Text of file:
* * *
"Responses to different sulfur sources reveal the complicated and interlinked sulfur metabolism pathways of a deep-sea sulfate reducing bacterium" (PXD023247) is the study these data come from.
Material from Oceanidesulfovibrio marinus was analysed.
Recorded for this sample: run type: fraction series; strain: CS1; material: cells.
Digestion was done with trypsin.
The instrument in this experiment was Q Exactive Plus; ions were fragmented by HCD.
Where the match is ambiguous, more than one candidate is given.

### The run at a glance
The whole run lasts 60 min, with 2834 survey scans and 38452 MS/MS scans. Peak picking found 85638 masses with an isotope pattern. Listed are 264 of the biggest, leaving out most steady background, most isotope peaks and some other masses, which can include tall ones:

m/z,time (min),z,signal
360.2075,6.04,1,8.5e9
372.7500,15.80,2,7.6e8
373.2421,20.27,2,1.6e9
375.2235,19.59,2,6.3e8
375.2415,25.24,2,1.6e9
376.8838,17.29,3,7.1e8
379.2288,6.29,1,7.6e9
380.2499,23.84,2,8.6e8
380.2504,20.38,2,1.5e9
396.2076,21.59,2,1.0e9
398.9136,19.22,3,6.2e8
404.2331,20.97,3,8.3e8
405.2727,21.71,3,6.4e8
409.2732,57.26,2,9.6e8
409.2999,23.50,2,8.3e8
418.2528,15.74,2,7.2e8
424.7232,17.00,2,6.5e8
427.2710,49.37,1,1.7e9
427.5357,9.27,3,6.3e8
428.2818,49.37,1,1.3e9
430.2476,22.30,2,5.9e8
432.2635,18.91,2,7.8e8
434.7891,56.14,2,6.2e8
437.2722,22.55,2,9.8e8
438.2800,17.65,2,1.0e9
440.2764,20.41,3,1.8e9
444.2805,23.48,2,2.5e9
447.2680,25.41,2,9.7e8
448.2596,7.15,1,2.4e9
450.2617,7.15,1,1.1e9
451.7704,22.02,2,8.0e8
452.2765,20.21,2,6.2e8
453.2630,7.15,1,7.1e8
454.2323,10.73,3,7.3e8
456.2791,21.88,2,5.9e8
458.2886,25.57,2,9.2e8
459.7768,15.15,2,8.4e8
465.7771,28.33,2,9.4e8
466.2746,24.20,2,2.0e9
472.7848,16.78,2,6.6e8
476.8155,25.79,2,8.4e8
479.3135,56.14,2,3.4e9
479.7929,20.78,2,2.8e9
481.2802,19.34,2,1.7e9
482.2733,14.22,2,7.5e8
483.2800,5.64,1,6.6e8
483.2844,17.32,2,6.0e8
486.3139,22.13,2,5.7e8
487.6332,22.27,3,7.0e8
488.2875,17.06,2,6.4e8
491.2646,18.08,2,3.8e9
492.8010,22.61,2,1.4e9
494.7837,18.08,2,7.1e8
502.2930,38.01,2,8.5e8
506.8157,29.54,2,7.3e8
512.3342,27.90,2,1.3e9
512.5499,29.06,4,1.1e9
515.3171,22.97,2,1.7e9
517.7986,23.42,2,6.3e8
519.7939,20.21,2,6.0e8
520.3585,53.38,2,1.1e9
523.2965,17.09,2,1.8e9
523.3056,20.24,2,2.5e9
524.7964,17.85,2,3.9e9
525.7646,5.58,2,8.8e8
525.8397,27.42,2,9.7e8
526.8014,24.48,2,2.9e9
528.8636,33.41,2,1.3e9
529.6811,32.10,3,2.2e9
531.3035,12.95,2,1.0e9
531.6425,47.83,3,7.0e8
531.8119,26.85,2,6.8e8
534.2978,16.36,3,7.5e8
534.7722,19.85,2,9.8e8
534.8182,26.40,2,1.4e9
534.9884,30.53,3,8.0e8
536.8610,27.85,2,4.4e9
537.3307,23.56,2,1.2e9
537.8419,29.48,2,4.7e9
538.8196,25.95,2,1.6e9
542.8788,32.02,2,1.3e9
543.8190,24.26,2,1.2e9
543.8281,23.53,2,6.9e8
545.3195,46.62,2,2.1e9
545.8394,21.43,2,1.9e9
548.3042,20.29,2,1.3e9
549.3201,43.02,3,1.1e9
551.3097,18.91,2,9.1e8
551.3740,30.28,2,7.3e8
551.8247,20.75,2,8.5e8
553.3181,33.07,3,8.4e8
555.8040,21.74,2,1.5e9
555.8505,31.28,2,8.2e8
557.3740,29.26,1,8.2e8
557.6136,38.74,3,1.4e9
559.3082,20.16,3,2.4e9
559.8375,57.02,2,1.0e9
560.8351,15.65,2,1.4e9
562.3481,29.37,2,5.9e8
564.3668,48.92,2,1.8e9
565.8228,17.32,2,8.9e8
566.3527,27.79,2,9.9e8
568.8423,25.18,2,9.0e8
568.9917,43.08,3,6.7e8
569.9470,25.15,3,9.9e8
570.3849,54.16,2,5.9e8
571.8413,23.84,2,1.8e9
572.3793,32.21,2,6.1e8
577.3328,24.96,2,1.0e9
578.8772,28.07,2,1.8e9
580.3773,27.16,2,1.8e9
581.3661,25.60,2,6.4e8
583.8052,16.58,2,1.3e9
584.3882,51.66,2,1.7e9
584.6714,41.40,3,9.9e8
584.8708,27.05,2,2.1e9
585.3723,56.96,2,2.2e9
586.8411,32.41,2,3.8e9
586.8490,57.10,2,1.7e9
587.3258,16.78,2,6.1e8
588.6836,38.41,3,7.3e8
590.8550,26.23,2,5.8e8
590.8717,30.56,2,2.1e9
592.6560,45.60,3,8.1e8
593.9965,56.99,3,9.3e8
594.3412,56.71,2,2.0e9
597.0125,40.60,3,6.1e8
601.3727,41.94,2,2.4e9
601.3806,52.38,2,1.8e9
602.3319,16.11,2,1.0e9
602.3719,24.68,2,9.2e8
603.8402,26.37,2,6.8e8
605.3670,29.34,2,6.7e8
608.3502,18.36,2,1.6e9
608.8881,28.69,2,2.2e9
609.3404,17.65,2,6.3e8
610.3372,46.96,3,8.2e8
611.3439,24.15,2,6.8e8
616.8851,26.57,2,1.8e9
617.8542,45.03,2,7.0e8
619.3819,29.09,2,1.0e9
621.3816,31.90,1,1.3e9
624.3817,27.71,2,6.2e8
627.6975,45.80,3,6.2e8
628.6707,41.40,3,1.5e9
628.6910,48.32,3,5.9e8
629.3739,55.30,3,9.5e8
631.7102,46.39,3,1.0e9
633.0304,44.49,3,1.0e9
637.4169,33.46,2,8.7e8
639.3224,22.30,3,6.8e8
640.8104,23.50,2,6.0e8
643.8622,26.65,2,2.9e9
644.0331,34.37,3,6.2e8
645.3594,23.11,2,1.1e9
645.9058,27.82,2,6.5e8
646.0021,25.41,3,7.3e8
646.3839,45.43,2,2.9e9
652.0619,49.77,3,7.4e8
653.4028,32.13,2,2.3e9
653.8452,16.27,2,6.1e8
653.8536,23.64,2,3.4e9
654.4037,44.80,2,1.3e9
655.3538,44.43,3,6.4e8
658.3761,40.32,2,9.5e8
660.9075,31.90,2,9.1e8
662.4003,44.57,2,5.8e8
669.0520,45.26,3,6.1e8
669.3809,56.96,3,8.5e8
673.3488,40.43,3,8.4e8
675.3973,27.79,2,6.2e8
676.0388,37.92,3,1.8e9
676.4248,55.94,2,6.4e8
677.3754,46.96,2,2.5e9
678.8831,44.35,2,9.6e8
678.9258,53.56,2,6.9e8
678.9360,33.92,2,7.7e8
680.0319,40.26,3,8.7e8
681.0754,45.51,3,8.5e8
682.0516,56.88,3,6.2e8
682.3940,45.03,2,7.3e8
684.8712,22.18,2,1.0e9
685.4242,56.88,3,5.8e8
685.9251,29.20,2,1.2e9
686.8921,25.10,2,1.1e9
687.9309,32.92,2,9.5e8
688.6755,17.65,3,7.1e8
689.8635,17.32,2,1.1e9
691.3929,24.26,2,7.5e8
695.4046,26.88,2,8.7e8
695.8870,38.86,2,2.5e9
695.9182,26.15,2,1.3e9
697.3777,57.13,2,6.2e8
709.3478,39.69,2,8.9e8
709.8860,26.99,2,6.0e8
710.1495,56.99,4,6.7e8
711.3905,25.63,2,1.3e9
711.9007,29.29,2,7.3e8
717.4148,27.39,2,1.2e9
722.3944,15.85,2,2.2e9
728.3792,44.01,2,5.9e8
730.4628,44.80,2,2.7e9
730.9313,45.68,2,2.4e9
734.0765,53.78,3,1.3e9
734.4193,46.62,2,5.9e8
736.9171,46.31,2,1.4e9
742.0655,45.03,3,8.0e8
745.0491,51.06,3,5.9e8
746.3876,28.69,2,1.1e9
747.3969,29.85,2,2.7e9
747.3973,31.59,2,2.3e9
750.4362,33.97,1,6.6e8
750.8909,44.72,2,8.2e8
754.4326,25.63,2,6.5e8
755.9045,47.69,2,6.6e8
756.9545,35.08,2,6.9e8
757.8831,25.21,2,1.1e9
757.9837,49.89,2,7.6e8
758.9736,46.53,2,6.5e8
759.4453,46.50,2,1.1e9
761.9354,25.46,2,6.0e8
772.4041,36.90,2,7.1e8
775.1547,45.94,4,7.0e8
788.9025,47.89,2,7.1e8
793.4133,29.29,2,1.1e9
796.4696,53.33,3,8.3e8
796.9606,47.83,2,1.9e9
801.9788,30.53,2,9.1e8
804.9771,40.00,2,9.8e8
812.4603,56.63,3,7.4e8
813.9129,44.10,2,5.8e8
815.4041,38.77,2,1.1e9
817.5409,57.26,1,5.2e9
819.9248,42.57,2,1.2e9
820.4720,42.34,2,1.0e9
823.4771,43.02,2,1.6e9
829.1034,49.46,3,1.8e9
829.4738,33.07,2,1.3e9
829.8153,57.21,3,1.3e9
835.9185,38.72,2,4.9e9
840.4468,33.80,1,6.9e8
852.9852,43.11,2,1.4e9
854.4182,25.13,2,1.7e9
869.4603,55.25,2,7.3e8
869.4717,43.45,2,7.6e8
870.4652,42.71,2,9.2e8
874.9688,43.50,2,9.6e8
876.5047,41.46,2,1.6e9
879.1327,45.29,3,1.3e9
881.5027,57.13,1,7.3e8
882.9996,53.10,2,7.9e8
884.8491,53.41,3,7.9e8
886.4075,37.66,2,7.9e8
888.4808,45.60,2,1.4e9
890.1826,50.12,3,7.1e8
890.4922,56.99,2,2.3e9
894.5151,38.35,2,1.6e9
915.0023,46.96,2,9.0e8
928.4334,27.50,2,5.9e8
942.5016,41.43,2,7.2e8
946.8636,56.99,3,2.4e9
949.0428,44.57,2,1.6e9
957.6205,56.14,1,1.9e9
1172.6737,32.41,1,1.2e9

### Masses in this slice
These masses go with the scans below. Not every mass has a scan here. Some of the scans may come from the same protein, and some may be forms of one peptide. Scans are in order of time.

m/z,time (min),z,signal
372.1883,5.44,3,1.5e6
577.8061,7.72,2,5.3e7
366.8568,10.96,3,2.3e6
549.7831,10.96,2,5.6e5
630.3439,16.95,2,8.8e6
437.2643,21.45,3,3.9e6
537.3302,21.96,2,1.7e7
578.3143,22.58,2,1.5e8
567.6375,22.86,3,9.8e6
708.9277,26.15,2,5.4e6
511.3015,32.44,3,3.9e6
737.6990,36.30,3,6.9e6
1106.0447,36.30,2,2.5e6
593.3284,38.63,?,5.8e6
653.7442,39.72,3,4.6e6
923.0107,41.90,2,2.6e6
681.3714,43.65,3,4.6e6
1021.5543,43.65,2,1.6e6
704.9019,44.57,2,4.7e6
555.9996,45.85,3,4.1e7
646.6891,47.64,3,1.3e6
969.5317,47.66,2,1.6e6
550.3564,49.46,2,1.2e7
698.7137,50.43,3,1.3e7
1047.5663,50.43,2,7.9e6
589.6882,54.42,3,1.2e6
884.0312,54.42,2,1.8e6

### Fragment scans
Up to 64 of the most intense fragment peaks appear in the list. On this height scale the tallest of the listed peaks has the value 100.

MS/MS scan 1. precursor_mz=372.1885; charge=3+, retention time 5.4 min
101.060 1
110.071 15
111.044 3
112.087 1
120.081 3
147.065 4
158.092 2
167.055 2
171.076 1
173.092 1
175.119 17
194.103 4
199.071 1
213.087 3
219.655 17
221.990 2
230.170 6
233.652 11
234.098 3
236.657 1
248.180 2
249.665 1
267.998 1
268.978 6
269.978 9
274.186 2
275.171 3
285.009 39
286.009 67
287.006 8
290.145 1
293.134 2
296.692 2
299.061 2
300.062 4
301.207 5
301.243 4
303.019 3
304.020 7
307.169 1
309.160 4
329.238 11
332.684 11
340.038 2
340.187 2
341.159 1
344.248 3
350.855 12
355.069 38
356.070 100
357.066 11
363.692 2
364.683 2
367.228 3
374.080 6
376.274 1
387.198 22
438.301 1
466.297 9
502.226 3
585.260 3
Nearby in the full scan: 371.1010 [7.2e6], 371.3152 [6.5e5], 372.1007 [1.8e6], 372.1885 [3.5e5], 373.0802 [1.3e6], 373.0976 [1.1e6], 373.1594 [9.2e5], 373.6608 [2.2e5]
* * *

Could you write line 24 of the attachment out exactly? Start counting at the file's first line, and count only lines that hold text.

409.2999,23.50,2,8.3e8